post #26 of 140
Thread Starter 
Quote:
Originally Posted by Lenni View Post

 

 

 

seriously, I'll consider active speakers once the manufactures offer custom internal wiring.

 

give me one good reason (other than - commercial endeavors; don't know any better, or that's how we're used to... yadda-yadda) why the majority or speakers are passive designed, if active is so much better.

 

 


Custom internal wiring, ha?  Yes, obviously you have identified the system components that truly matter for the efficient reproduction of accurate sound from a speaker.  Maybe you also want Intel to offer custom layout of the etching of the transistor pattern on the silicon substrate of their CPUs?

 

One reason passive designs are more widespread is the widespread ignorance--such as that displayed by your obsession with custom internal wiring--of active speakers, and the fact that the average consumer is a lot less informed about speaker design and performance than professionals for whom a speaker is a tool, not a toy.

 


Edited by Mauricio - 3/13/12 at 6:17pm
post #27 of 140
Thread Starter 
Quote:
Originally Posted by mcmalden View Post

 

 

Passive crossovers cause distortion but in +- 80 years of enginering they must be pretty good by now. If you make good drivers you can use a simple crossover because the drivers are designed to produce a specific range anyhow. 


Oh yeah?  Please tell me the specific advances of the 80 years that have done away with the fundamental disadvantages of passive RLC (Resistor, Inductor, Capacitor) circuits.  This is a rather upside-down statement.  What you are asking us to take at your word is that in the last 80 years, active transistorized circuits have been displaced by passive RLC circuits.  In fact, it is the opposite that has happened since the invention of the transistor and the miniaturization of solid-state electronics.

 

Also, please explain how a good driver allows for a simple crossover.  I get a sense that your understanding of how a passive crossover works is rather tenuous.


Edited by Mauricio - 3/13/12 at 6:26pm
post #28 of 140
Thread Starter 
Quote:
Originally Posted by liamstrain View Post

When you are dealing with bookshelf size speakers in nearfield monitoring applications, I agree with 90% of what has been shared here.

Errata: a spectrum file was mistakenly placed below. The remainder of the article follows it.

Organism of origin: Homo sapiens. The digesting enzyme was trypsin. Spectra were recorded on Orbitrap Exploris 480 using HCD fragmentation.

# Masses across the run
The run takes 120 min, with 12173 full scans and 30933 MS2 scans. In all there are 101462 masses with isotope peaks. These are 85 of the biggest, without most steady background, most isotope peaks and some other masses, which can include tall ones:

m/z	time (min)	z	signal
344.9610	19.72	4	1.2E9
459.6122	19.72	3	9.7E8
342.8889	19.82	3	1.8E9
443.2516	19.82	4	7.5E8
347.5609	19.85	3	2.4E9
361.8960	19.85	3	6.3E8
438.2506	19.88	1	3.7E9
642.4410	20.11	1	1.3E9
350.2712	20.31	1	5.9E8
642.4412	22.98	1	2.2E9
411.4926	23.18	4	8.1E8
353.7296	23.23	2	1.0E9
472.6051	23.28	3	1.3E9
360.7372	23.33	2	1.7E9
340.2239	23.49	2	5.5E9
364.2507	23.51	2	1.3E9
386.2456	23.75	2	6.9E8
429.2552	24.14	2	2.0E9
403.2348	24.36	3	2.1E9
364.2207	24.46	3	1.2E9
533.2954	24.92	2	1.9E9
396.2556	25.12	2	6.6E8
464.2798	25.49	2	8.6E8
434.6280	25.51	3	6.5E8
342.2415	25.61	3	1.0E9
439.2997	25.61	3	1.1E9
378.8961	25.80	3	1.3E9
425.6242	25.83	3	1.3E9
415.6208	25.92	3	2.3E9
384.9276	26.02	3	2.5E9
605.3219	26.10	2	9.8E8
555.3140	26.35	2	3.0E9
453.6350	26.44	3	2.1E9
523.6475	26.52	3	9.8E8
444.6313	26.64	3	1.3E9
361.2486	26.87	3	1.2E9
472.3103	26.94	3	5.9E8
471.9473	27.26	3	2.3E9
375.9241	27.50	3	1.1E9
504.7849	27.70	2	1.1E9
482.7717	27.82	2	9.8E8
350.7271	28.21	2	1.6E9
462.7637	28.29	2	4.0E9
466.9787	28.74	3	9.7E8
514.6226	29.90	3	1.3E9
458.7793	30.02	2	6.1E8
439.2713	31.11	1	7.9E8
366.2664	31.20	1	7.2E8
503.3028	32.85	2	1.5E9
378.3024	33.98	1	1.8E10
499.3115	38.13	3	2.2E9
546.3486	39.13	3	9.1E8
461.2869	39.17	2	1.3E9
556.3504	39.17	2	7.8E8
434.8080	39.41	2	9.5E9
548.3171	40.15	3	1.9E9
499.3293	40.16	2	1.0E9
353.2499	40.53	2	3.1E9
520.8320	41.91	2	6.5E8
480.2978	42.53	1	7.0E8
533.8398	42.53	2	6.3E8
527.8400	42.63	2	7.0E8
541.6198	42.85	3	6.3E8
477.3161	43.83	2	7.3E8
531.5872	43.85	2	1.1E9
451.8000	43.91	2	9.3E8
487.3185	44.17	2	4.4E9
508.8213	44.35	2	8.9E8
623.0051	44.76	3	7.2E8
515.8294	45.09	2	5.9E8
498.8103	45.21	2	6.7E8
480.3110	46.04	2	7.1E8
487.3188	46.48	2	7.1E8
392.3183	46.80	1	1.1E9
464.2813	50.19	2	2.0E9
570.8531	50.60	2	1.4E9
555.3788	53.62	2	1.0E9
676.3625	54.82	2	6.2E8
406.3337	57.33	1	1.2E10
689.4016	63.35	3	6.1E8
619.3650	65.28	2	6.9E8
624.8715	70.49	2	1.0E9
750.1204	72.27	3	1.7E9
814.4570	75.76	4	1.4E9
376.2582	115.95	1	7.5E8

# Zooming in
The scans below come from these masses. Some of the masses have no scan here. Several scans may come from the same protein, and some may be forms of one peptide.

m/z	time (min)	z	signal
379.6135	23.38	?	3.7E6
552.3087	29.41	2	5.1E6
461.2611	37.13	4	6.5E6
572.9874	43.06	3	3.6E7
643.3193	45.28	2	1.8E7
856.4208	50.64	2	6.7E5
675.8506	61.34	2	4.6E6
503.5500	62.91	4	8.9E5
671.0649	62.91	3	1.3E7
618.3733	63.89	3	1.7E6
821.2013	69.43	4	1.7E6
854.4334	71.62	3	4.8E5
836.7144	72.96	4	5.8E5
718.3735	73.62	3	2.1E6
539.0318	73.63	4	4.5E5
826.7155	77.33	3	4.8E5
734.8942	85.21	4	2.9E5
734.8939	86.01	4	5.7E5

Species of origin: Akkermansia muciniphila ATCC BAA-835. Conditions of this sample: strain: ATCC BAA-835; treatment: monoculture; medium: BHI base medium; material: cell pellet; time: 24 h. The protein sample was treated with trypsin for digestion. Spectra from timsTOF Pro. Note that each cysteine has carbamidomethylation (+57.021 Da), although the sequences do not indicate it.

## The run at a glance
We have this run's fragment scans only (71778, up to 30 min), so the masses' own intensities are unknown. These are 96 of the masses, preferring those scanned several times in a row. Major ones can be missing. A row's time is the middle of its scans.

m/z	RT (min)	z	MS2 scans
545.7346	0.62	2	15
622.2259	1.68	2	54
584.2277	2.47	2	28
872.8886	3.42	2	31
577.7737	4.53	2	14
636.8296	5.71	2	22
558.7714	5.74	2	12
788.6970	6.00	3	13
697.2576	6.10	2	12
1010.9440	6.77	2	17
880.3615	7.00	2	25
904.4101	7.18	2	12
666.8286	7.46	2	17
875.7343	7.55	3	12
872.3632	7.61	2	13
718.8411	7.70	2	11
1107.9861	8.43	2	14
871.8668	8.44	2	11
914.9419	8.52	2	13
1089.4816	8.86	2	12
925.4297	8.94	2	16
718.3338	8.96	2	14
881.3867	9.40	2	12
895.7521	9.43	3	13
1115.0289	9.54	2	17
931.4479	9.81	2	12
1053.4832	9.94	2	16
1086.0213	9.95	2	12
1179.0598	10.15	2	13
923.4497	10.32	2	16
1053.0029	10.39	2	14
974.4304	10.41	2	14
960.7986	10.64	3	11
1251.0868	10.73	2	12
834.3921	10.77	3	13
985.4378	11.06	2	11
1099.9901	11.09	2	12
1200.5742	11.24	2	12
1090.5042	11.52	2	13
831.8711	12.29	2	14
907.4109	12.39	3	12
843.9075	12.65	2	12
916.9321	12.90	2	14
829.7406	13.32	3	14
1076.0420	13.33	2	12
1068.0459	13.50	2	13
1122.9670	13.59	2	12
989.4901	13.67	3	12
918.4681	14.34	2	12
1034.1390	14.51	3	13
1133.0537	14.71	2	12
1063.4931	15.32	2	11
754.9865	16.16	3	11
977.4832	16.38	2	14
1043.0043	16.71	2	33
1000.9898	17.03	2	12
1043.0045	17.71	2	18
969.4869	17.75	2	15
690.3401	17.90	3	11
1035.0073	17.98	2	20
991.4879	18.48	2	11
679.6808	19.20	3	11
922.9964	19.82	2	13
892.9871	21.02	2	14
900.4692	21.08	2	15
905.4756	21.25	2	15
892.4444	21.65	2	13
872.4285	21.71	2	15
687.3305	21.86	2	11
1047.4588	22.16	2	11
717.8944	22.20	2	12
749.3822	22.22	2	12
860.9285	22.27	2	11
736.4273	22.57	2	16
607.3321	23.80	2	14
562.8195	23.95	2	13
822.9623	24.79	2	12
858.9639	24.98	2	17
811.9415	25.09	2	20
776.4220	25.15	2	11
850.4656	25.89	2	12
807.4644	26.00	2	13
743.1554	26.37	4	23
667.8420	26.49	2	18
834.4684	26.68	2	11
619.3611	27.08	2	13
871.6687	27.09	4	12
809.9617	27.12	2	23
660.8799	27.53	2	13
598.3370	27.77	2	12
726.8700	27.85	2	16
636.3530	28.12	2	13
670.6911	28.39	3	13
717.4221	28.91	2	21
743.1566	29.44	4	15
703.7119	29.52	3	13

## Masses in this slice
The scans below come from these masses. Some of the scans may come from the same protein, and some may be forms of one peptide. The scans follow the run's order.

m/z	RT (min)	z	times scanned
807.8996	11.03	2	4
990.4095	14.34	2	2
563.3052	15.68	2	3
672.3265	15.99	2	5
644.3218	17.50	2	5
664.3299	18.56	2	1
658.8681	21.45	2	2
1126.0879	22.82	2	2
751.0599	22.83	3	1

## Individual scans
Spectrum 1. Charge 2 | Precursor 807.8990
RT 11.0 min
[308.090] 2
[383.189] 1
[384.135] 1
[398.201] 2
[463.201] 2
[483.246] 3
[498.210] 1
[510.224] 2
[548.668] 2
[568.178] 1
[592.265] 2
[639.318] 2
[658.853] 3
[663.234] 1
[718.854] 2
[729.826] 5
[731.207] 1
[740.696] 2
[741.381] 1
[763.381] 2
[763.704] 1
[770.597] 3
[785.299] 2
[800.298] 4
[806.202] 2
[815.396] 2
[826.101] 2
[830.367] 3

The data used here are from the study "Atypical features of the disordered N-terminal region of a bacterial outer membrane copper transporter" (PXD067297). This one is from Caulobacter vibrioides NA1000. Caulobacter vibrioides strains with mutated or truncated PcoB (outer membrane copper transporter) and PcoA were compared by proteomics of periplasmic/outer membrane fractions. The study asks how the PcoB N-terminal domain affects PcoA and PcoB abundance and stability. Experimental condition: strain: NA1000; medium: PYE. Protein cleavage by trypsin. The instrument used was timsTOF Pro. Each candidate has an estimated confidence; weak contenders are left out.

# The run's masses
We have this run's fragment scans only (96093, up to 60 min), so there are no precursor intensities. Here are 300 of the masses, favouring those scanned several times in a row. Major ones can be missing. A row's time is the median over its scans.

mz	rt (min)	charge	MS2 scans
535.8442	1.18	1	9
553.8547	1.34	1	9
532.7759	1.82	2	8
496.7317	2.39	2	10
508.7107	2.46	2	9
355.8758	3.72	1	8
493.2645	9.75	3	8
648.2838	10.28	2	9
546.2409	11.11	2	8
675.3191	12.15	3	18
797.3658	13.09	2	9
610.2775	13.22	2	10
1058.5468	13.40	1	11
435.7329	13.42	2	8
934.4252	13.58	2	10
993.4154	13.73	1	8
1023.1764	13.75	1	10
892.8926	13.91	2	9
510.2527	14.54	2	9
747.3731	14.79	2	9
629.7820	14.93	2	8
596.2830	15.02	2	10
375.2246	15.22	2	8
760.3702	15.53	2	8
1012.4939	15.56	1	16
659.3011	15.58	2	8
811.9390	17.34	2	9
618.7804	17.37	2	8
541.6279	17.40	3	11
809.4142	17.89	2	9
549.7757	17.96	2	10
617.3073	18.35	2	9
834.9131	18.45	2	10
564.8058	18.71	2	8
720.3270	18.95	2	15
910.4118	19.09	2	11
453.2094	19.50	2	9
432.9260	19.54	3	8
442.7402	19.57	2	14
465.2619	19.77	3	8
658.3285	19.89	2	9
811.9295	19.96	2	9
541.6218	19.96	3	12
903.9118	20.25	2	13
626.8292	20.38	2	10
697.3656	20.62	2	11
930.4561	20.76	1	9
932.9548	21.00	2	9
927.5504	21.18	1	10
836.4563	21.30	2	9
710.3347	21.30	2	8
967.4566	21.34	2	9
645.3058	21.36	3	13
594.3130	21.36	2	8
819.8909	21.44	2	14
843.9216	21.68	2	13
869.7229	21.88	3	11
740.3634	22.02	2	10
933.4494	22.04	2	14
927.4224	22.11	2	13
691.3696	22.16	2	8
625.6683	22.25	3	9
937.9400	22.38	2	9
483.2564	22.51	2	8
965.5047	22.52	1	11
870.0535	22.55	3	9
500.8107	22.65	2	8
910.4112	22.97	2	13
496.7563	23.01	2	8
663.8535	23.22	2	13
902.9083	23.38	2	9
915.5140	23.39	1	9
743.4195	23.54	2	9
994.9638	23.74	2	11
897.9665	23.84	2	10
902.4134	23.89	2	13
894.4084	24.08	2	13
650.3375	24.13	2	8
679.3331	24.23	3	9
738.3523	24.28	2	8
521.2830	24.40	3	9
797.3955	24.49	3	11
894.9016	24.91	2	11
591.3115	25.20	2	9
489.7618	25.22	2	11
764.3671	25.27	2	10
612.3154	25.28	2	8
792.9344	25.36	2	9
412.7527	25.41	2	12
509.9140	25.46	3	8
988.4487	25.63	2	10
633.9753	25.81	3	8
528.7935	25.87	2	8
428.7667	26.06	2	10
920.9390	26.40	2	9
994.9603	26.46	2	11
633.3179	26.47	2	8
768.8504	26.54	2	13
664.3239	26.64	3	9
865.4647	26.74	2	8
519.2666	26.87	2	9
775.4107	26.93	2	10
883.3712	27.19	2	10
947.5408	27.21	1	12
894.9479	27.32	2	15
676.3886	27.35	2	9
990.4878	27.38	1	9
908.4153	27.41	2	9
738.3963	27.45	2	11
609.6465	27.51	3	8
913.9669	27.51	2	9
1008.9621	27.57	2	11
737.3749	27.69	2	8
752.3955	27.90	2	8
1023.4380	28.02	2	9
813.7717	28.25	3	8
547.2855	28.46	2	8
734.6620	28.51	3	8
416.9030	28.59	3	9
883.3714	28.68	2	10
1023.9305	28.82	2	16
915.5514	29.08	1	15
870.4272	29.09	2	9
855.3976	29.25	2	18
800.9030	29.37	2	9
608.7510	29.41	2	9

Outside of that realm, things are not so simple, and the word "better" becomes a lot fuzzier.


Please explain how and why the technological superiorty and advantages of active system design disappear or are reduced as you scale up the system.  In other words, why do the laws of physics and electric and electronic circuit theory vary with the size of the speaker enclosure?

post #29 of 140
Quote:
Originally Posted by Mauricio View Post


Please explain how and why the technological superiorty and advantages of active system design disappear or are reduced as you scale up the system.  In other words, why do the laws of physics and electric and electronic circuit theory vary with the size of the speaker enclosure?



They don't, per se. What varies is what is available, at what price, and whether the percentage of difference made by using an active system remains constant as those things change. I think at the nearfield, monitor category, those benefits are huge when overcoming the limitations of small box/small driver issues. But once you have room to build the box to the required sizes/geometries, and can invest in seriously good crossover circuits (or none at all), and the right drivers (with room for them) those benefits become less of the overall picture.

 

I do not, for instance, know of very many active full size speakers, certainly none that fill the niches that maggies and ESL's fill... or once you have stepped into the mid-fi range (~10k) of the Thiel 3.7, and lower level Wilson Audio (Sophia tier), you start to get into some very very good speakers. So good, that I think you would be hard pressed to find actives to match them (Linkwitz Orion's being the only one I can think of). At these levels, the amount of improvement an active offers over the passive system represents a smaller and smaller overall change.

 

The ultra high end is entirely dominated by passives. This may be for any number of reasons, but I do not think that it is because they are inherently worse. You seem very defensive about this issue... relax, enjoy the music.


Edited by liamstrain - 3/13/12 at 7:14pm
post #30 of 140

With the small speakers the amp takes up space that could be used for airflow in a passive speaker the active speaker of the same size has less airflow space for the drivers, theres not really an advantage to either 1.

linkwitz orion maybe the behringers lol http://www.diyaudio.com/forums/multi-way/177403-linkwitz-orions-beaten-behringer-what.html .